Doom floppy icon.png Doom cdrom icon.png

The Ultimate Doom

  • This version adds support for the fourth episode and adds a fourth demo to the opening reel before starting a game.
    • Interestingly, the code that prints the level names in the automap has support for a fifth episode, using the placeholder token "NEWLEVEL".
    • Sector tag 666's behavior in E1M8, used to lower the walls surrounding the star arena, was changed in The Ultimate Doom to only activate when the last Baron of Hell present in the level is killed, rather than when the last of any boss monster is killed. This change, while having no noticeable effect in E1M8, broke custom levels reliant on the old behavior. New behavior was added for E4M6 and E4M8.
  • Lost Souls now bounce off floors and ceilings if they collide with them.

v1.10 (Linux Doom)

  • Some fixed-point math operations were changed to floating-point, which can cause some demos to desync during playback.

v1.11 (Doom Classic)

  • The code base was ported from C to C++.
  • Episode 4's maps now have par times.
  • The MAXVISPLANES limit was raised from 256 to 384 and the MAXDRAWSEGS limit was increased from 256 to 1280, to accommodate Doom II's "No Rest for the Living" expansion.
  • View bobbing is reduced by 25%.

Sound Differences


  • Sound Blaster 1.0 support was added.


  • Pro Audio Spectrum 16 stereo support was added.
  • Using IRQ 2 now works correctly.


  • The maximum number of sound channels was increased from four to eight.
  • Sound effect pitch variation was made more intense.


  • Gravis Ultrasound support was disabled.


  • Gravis Ultrasound support was re-enabled, but broken.
  • Sound effect pitch variation was removed entirely. This was actually caused by poorly-documented changes to the DMX API which Doom's code base failed to correctly account for (see this Doom Wiki article for technical details).


  • Gravis Ultrasound support was mostly fixed, but sound effects are unfiltered.
    • On the plus side, Gravis Ultrasound instrument mapping was revised in v1.5 to improve the music on 1MB cards.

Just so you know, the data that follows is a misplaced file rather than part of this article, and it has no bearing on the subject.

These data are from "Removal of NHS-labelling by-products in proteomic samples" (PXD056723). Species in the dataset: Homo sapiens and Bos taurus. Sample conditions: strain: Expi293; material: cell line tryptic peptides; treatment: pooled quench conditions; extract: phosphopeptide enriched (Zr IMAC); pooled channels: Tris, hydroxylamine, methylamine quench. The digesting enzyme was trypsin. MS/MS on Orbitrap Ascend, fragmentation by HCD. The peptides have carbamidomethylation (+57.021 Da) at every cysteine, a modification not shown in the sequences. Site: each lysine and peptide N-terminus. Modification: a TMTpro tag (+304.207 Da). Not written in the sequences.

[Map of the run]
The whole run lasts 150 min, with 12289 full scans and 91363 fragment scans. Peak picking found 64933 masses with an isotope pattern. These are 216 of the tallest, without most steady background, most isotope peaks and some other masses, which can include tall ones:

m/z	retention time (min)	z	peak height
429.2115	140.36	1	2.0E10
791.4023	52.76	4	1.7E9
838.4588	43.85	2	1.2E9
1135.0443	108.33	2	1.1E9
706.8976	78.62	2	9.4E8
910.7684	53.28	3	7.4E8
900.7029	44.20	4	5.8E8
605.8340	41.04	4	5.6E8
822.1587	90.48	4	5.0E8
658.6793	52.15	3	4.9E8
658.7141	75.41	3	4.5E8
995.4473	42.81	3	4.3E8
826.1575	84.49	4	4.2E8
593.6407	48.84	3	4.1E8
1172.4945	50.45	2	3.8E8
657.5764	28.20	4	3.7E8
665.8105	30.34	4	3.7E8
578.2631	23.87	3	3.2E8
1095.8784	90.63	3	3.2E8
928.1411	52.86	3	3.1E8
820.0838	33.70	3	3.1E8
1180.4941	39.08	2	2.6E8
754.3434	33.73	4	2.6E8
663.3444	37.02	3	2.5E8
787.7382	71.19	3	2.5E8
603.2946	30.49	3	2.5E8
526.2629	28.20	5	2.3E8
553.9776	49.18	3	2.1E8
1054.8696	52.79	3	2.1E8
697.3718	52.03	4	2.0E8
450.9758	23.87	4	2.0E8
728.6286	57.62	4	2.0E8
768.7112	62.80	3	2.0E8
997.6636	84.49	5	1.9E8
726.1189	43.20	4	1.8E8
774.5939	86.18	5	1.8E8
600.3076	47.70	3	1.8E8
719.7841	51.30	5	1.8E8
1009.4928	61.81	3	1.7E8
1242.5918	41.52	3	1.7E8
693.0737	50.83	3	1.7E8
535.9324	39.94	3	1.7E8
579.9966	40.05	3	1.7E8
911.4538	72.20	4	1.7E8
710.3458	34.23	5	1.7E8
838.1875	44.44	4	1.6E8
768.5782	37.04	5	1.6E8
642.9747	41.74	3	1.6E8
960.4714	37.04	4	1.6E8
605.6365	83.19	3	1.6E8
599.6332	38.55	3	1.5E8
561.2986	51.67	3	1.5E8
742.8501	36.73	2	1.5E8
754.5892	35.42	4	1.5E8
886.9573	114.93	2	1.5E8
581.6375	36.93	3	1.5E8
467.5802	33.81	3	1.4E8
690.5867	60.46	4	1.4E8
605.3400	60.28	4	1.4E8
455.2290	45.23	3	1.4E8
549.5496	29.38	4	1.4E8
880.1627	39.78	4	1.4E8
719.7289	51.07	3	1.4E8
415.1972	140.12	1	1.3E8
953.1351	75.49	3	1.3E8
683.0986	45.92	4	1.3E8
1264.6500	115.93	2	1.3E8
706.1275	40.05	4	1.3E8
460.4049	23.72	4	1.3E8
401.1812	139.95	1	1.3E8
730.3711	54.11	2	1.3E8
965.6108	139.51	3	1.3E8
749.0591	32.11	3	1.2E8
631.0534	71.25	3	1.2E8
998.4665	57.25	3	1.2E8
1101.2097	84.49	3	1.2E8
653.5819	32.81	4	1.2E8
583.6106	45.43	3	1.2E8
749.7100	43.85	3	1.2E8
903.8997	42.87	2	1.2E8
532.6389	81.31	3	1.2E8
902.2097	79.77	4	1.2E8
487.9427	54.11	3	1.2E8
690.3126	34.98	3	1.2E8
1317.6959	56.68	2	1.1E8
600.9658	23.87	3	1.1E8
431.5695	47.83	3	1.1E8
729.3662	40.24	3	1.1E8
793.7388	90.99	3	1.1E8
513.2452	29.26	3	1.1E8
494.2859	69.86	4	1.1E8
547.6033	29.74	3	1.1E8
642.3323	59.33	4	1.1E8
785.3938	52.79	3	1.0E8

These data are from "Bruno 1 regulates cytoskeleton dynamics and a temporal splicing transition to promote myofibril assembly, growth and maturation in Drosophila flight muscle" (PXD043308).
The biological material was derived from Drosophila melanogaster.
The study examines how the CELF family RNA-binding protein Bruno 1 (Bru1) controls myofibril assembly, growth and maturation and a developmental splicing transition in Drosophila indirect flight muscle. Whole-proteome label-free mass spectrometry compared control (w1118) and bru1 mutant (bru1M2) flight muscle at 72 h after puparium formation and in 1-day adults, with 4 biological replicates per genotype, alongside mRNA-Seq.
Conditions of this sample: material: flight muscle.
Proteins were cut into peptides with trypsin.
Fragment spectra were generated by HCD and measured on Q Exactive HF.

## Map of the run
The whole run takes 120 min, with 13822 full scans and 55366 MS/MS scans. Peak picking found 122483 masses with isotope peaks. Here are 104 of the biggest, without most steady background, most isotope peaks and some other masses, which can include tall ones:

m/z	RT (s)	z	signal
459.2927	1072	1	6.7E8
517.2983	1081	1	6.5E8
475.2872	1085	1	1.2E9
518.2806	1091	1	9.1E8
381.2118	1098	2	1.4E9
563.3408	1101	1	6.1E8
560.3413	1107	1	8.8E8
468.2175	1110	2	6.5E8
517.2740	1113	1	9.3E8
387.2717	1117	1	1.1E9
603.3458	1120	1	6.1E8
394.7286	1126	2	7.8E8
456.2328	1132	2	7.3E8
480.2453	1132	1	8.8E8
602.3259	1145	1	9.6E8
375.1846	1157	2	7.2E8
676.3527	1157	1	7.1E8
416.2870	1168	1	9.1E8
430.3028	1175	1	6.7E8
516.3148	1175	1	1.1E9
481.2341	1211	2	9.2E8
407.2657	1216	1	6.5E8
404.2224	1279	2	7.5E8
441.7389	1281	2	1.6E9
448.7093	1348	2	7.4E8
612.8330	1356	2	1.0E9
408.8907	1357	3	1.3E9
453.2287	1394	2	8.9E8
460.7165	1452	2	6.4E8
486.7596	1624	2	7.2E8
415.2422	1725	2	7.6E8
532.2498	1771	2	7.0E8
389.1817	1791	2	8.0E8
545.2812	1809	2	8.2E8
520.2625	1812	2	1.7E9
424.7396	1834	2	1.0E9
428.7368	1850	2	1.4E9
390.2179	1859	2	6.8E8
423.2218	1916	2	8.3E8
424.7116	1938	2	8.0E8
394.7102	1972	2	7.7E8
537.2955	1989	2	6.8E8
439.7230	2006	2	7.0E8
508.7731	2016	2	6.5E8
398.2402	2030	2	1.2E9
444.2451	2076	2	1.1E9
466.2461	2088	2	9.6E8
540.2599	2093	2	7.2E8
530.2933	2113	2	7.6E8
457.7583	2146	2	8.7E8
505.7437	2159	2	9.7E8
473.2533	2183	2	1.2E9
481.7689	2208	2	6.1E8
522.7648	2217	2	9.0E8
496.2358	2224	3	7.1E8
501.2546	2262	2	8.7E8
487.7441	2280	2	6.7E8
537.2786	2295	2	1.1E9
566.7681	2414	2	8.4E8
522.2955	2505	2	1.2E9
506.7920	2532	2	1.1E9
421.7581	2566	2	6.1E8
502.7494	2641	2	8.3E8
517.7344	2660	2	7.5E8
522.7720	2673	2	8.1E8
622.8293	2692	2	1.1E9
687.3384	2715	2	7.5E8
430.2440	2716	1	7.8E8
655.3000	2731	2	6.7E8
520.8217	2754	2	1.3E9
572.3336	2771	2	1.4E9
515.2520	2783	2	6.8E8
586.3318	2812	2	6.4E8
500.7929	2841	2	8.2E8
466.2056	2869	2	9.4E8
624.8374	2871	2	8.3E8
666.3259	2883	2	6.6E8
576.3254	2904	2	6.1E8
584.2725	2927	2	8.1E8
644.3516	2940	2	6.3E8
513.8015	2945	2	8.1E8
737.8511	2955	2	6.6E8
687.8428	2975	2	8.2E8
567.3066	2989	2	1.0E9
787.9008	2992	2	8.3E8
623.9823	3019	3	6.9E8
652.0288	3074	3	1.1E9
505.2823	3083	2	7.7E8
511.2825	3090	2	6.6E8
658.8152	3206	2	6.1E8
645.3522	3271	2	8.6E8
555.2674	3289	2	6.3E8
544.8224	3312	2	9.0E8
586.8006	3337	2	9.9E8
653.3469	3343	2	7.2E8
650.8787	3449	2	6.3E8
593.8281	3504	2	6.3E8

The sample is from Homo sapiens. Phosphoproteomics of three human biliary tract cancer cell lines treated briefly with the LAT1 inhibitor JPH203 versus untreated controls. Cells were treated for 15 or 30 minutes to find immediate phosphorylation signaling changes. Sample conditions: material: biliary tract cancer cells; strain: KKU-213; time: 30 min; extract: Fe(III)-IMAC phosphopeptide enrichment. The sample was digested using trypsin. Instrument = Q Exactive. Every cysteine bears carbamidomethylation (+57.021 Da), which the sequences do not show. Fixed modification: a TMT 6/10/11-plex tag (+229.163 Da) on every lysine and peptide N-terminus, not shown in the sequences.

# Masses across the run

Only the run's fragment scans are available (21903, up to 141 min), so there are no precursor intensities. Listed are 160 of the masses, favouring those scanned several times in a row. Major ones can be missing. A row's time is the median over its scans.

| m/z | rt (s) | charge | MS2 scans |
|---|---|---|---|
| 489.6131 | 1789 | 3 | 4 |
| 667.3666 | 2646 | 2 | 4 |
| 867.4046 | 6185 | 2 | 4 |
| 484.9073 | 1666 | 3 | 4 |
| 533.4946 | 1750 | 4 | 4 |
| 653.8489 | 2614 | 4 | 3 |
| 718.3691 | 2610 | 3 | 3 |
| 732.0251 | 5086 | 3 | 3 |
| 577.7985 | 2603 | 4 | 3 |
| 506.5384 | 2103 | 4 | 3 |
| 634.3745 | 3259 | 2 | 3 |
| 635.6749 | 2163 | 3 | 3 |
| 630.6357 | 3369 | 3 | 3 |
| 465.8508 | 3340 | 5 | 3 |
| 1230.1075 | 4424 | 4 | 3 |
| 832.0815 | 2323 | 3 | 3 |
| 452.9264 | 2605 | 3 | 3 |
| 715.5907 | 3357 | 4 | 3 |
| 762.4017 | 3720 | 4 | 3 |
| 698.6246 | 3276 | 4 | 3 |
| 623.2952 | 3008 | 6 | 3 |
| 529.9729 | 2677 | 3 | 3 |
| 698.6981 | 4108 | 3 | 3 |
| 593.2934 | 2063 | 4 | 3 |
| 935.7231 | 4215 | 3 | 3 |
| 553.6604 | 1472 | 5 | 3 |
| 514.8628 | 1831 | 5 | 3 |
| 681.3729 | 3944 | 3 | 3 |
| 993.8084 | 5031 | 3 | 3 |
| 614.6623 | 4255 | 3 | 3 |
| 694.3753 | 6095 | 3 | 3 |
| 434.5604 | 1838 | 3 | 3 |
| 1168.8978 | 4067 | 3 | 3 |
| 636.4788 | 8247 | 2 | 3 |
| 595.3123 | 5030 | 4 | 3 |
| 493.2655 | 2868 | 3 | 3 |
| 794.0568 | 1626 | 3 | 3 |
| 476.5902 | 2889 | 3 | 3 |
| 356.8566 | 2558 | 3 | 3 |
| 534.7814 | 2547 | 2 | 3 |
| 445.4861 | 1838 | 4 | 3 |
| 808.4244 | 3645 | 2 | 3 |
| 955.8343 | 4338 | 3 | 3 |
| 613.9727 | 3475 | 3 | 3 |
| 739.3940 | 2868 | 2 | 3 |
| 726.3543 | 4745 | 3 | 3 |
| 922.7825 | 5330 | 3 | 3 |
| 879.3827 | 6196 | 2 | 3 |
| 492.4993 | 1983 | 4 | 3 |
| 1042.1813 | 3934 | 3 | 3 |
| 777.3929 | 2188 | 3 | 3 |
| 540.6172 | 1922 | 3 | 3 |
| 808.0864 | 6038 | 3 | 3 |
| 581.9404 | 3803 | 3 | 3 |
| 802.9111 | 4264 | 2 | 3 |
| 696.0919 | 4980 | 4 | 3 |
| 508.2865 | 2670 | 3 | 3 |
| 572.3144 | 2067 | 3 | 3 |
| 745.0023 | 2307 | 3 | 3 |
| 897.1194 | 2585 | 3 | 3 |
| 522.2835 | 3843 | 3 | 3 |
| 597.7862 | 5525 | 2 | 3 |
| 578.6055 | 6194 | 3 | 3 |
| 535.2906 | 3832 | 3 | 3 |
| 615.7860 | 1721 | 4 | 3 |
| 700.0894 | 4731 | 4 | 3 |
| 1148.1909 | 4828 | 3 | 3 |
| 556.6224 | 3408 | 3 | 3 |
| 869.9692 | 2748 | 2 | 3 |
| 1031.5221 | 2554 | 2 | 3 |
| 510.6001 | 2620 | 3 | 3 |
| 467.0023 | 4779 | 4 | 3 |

• Support for standard MIDI files was added. Prior to this MIDIs had to be converted to Doom's MUS format manually.
    • Standard MIDI files are still internally converted to MUS before playback, which means the resulting converted file cannot be larger than 64 kilobytes or use more than nine MIDI channels.


  • Gravis Ultrasound support properly fixed sound filtering.


  • Sound Blaster AWE32 support was added.
  • Gravis Ultrasound support removed sound filtering again.
  • A new sound effect is played when picking up a sphere, rather than using the standard item collection sound.
  • Sounds are now played when crushers, steps, and other sector types stop moving. It is the same sound that is used when lifts stop.
  • OPL music playback (Adlib/Sound Blaster) could cause the game to crash at certain points in certain tracks.


  • The OPL music crash was fixed for Doom II in v1.7, and officially made available for Doom in this version.

Multiplayer Differences


  • The networking code was completely rewritten. The networking component was stripped out of the main executable and into separate IPXSETUP.EXE and SERSETUP.EXE drivers.
  • Support for a serial connection via modem or null modem for two player games was added.
  • Support was added for ten chat macros, which are stored in the configuration file. They can be sent by hitting Alt + the corresponding number key.